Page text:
The Trojan horse whose attacks convinced Microsoft to issue an emergency patch for Windows had infected only about 200 computers prior to the fix's October 23 release, a security researcher said Tuesday.
Joe Stewart, director of malware research at SecureWorks, tracked down "Gimmiv," the Trojan that started the rush to patch. By accessing three control servers used by Gimmiv's makers, downloading log files and then decrypting the encrypted data, Stewart was able to pinpoint its origin, the first evidence of its spread and the overall number of infected PCs.
Twelve days ago, Microsoft warned of a critical vulnerability in the Windows Server service, which is used by all versions of the operating system, including client editions, to connect to file and print servers on a network. Hackers were already exploiting the bug in what Microsoft called "limited, targeted attacks," the company said as it issued a patch outside its normal second-Tuesday-of-the-month schedule.
Gimmiv, which Microsoft tagged as "Win32/MS08067.gen!A" instead, was identified as the malware that prompted the emergency patch.
It first popped up August 20 and was probably written by a South Korean hacker, said Stewart. According to the log files, however, the Trojan was present at only two IP addresses in August, and then only briefly. "One of these IP addresses, located in Korea, we can tell was running Gimmiv in a VMware virtual machine, exactly the kind of thing you might expect someone testing a piece of malicious mobile code to do," said Stewart.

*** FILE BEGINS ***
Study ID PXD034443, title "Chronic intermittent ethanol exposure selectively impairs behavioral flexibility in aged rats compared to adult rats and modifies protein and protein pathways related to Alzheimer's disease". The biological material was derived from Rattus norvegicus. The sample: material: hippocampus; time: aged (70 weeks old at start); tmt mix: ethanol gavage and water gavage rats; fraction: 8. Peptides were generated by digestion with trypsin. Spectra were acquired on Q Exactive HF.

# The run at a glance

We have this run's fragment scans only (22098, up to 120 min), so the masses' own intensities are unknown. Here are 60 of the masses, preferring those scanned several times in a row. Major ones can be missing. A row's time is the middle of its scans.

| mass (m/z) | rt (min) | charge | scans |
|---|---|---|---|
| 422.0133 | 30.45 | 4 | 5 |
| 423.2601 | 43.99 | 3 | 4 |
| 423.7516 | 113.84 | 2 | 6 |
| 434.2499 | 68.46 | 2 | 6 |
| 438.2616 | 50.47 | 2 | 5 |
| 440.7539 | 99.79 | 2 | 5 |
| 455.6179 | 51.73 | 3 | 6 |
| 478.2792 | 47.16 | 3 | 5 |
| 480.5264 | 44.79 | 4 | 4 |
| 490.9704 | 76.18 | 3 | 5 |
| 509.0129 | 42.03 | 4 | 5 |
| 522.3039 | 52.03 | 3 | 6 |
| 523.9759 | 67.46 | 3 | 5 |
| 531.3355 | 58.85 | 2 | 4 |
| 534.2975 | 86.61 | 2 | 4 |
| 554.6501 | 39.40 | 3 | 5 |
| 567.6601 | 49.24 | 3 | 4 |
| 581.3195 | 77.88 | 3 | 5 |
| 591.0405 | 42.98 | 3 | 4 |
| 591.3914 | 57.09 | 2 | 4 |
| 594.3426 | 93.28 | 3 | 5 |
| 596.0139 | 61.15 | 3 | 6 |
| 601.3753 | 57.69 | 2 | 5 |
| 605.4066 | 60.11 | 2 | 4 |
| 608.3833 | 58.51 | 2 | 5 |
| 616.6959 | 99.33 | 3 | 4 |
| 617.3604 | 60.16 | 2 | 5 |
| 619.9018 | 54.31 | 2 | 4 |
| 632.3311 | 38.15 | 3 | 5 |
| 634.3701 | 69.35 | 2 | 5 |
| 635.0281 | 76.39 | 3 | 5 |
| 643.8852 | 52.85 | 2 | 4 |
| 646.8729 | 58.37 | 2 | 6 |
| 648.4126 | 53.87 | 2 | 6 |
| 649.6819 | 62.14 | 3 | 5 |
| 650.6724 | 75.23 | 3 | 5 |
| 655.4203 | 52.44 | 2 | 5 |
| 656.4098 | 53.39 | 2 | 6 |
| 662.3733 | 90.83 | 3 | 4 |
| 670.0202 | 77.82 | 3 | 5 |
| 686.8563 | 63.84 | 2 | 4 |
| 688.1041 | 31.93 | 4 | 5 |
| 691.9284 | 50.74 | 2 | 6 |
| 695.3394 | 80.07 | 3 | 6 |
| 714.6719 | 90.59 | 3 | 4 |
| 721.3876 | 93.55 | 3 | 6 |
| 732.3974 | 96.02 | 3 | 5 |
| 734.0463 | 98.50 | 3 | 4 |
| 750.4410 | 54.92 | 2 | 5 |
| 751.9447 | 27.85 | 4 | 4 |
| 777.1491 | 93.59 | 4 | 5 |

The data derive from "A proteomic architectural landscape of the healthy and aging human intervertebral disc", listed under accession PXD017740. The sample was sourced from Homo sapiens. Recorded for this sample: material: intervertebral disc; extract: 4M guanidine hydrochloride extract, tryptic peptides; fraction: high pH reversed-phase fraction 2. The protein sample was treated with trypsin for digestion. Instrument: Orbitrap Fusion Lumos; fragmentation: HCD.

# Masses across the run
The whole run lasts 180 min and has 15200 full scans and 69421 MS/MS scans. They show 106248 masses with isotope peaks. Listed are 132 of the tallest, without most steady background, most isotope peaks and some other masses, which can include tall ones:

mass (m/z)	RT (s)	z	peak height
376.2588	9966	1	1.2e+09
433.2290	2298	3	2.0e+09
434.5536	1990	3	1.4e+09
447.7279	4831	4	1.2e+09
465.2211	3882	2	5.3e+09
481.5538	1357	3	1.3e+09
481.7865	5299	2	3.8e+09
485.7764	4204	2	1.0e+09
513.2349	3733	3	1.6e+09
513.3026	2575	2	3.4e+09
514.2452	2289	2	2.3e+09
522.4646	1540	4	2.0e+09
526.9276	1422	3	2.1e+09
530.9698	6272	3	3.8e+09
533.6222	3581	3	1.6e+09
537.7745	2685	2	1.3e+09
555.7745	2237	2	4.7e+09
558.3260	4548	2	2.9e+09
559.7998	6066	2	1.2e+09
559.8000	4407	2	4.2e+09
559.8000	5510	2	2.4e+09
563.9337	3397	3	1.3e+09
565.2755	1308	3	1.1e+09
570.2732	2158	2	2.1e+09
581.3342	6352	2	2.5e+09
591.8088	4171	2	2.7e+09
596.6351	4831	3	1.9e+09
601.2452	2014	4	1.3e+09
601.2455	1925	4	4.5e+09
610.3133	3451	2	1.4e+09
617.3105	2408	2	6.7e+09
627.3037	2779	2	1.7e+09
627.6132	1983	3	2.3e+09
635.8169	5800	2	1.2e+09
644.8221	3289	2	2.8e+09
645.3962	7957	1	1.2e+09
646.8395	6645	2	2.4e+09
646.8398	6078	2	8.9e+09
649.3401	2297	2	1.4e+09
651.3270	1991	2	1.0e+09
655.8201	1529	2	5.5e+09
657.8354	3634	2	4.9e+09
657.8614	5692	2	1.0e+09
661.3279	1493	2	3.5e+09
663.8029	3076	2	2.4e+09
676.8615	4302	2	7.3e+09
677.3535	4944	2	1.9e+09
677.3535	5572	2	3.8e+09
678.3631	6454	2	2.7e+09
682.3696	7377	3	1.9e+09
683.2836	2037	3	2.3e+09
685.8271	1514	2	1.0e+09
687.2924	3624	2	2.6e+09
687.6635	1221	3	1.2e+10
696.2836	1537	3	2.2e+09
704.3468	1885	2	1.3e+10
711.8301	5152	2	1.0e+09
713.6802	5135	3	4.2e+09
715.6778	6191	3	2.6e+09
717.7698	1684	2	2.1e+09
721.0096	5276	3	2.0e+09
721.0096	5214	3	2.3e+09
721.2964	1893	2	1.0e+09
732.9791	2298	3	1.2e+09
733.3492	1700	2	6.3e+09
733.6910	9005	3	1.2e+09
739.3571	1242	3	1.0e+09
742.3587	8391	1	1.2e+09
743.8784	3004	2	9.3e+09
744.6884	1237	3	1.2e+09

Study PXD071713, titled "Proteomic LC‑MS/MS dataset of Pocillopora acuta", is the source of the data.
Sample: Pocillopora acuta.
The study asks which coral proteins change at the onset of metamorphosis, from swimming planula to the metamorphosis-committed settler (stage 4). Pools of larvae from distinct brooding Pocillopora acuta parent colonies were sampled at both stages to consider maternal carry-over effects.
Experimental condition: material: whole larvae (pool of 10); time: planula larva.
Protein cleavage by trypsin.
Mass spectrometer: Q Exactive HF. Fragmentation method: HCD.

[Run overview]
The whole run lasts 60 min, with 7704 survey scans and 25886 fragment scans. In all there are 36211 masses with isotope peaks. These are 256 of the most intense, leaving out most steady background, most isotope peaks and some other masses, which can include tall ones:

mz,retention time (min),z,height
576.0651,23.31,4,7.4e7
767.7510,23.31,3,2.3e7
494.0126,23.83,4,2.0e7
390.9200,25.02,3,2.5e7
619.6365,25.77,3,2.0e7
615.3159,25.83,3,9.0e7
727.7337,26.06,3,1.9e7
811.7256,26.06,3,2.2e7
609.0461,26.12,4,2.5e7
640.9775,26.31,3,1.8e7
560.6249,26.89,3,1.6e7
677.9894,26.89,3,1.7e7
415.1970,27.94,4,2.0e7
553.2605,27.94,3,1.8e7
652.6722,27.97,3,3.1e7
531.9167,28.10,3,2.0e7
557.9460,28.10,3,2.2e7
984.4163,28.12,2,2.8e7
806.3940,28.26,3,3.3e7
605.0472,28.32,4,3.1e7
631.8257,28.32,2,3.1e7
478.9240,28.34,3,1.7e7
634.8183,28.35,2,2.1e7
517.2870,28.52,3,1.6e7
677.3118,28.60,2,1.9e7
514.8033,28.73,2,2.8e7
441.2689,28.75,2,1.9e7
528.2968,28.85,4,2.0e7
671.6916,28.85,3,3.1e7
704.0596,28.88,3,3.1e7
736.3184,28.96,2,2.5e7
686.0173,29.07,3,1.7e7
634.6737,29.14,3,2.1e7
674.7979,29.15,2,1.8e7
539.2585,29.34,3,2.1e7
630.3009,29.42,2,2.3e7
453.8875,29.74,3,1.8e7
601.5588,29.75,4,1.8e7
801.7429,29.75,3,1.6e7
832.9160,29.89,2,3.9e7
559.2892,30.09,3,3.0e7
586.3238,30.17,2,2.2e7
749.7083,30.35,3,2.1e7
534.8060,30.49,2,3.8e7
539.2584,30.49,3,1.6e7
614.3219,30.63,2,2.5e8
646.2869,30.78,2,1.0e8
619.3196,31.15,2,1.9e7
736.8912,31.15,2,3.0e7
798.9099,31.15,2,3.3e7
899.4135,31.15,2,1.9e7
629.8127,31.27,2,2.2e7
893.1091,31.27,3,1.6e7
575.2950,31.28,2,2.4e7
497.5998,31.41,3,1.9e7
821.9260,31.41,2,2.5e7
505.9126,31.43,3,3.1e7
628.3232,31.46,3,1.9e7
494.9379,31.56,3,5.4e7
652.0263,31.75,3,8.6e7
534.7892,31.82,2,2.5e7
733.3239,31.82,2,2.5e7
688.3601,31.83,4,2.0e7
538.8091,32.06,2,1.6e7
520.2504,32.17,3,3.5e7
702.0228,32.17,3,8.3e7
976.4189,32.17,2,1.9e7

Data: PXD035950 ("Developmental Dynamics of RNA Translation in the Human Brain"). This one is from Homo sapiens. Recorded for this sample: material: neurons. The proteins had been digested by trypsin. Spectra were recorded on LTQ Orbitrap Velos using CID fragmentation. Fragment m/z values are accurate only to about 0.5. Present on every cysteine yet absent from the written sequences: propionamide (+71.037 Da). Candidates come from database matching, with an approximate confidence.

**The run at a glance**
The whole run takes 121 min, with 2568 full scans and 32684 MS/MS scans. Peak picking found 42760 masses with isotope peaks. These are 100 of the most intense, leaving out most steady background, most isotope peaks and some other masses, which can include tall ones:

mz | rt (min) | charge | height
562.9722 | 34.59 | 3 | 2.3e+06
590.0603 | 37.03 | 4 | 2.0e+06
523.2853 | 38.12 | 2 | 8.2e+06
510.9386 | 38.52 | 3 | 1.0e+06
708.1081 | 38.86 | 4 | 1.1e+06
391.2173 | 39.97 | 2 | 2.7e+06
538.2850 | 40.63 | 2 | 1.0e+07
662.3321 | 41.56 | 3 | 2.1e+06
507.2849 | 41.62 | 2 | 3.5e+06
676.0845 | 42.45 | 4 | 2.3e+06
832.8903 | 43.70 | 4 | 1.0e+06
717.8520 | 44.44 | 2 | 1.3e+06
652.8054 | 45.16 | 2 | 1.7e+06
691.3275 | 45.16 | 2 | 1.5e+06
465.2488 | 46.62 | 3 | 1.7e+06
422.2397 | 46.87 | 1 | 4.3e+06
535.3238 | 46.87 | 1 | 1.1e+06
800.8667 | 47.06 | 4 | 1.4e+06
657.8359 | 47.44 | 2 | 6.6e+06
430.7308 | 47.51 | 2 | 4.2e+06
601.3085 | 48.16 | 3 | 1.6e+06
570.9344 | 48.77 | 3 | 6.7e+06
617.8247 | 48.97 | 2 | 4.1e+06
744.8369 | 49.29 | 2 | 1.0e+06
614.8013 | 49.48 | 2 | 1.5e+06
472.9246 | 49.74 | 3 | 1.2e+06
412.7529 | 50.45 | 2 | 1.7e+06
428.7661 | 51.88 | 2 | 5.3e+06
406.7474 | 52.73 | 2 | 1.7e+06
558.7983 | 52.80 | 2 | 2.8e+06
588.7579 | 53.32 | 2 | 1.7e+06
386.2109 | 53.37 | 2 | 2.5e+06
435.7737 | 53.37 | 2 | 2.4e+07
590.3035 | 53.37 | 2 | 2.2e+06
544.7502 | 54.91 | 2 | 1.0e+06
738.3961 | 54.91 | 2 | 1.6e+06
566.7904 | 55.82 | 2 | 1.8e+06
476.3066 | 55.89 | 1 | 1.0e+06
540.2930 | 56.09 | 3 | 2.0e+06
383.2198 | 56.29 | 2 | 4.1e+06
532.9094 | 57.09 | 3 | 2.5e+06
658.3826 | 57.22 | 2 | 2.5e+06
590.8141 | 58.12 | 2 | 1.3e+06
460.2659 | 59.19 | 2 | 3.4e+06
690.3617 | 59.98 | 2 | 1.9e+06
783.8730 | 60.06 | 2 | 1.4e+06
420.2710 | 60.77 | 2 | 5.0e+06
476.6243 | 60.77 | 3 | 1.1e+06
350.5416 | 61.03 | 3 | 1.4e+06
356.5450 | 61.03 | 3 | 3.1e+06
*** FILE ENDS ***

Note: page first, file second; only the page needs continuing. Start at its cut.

Not until September 29, however, did Gimmiv show up "in the wild" as log files noted an infected PC in Hanoi, Vietnam. All told, approximately 200 machines in 23 countries were successfully attacked by Gimmiv between September 29 and October 23, when Microsoft released its out-of-cycle fix. Many of the machines were on two networks in Malaysia, and few systems outside of Asia were compromised.
The log files recorded just one hacked machine in North America, for instance.
"But we had just as many questions after this as before," said Stewart, who ticked off a long list of unusual characteristics of Gimmiv. "They weren't the worst programmers ever, but it seemed like this was put together quickly. It almost felt like a half-finished program."
Stewart found lots of debug code in Gimmiv, as well as code that led nowhere. "Sections were supposed to do something, but never did," he said. "For example, it pings a Web site in China and then if that's not available, Google. It sends a special pattern in the ping but doesn't do anything with the results.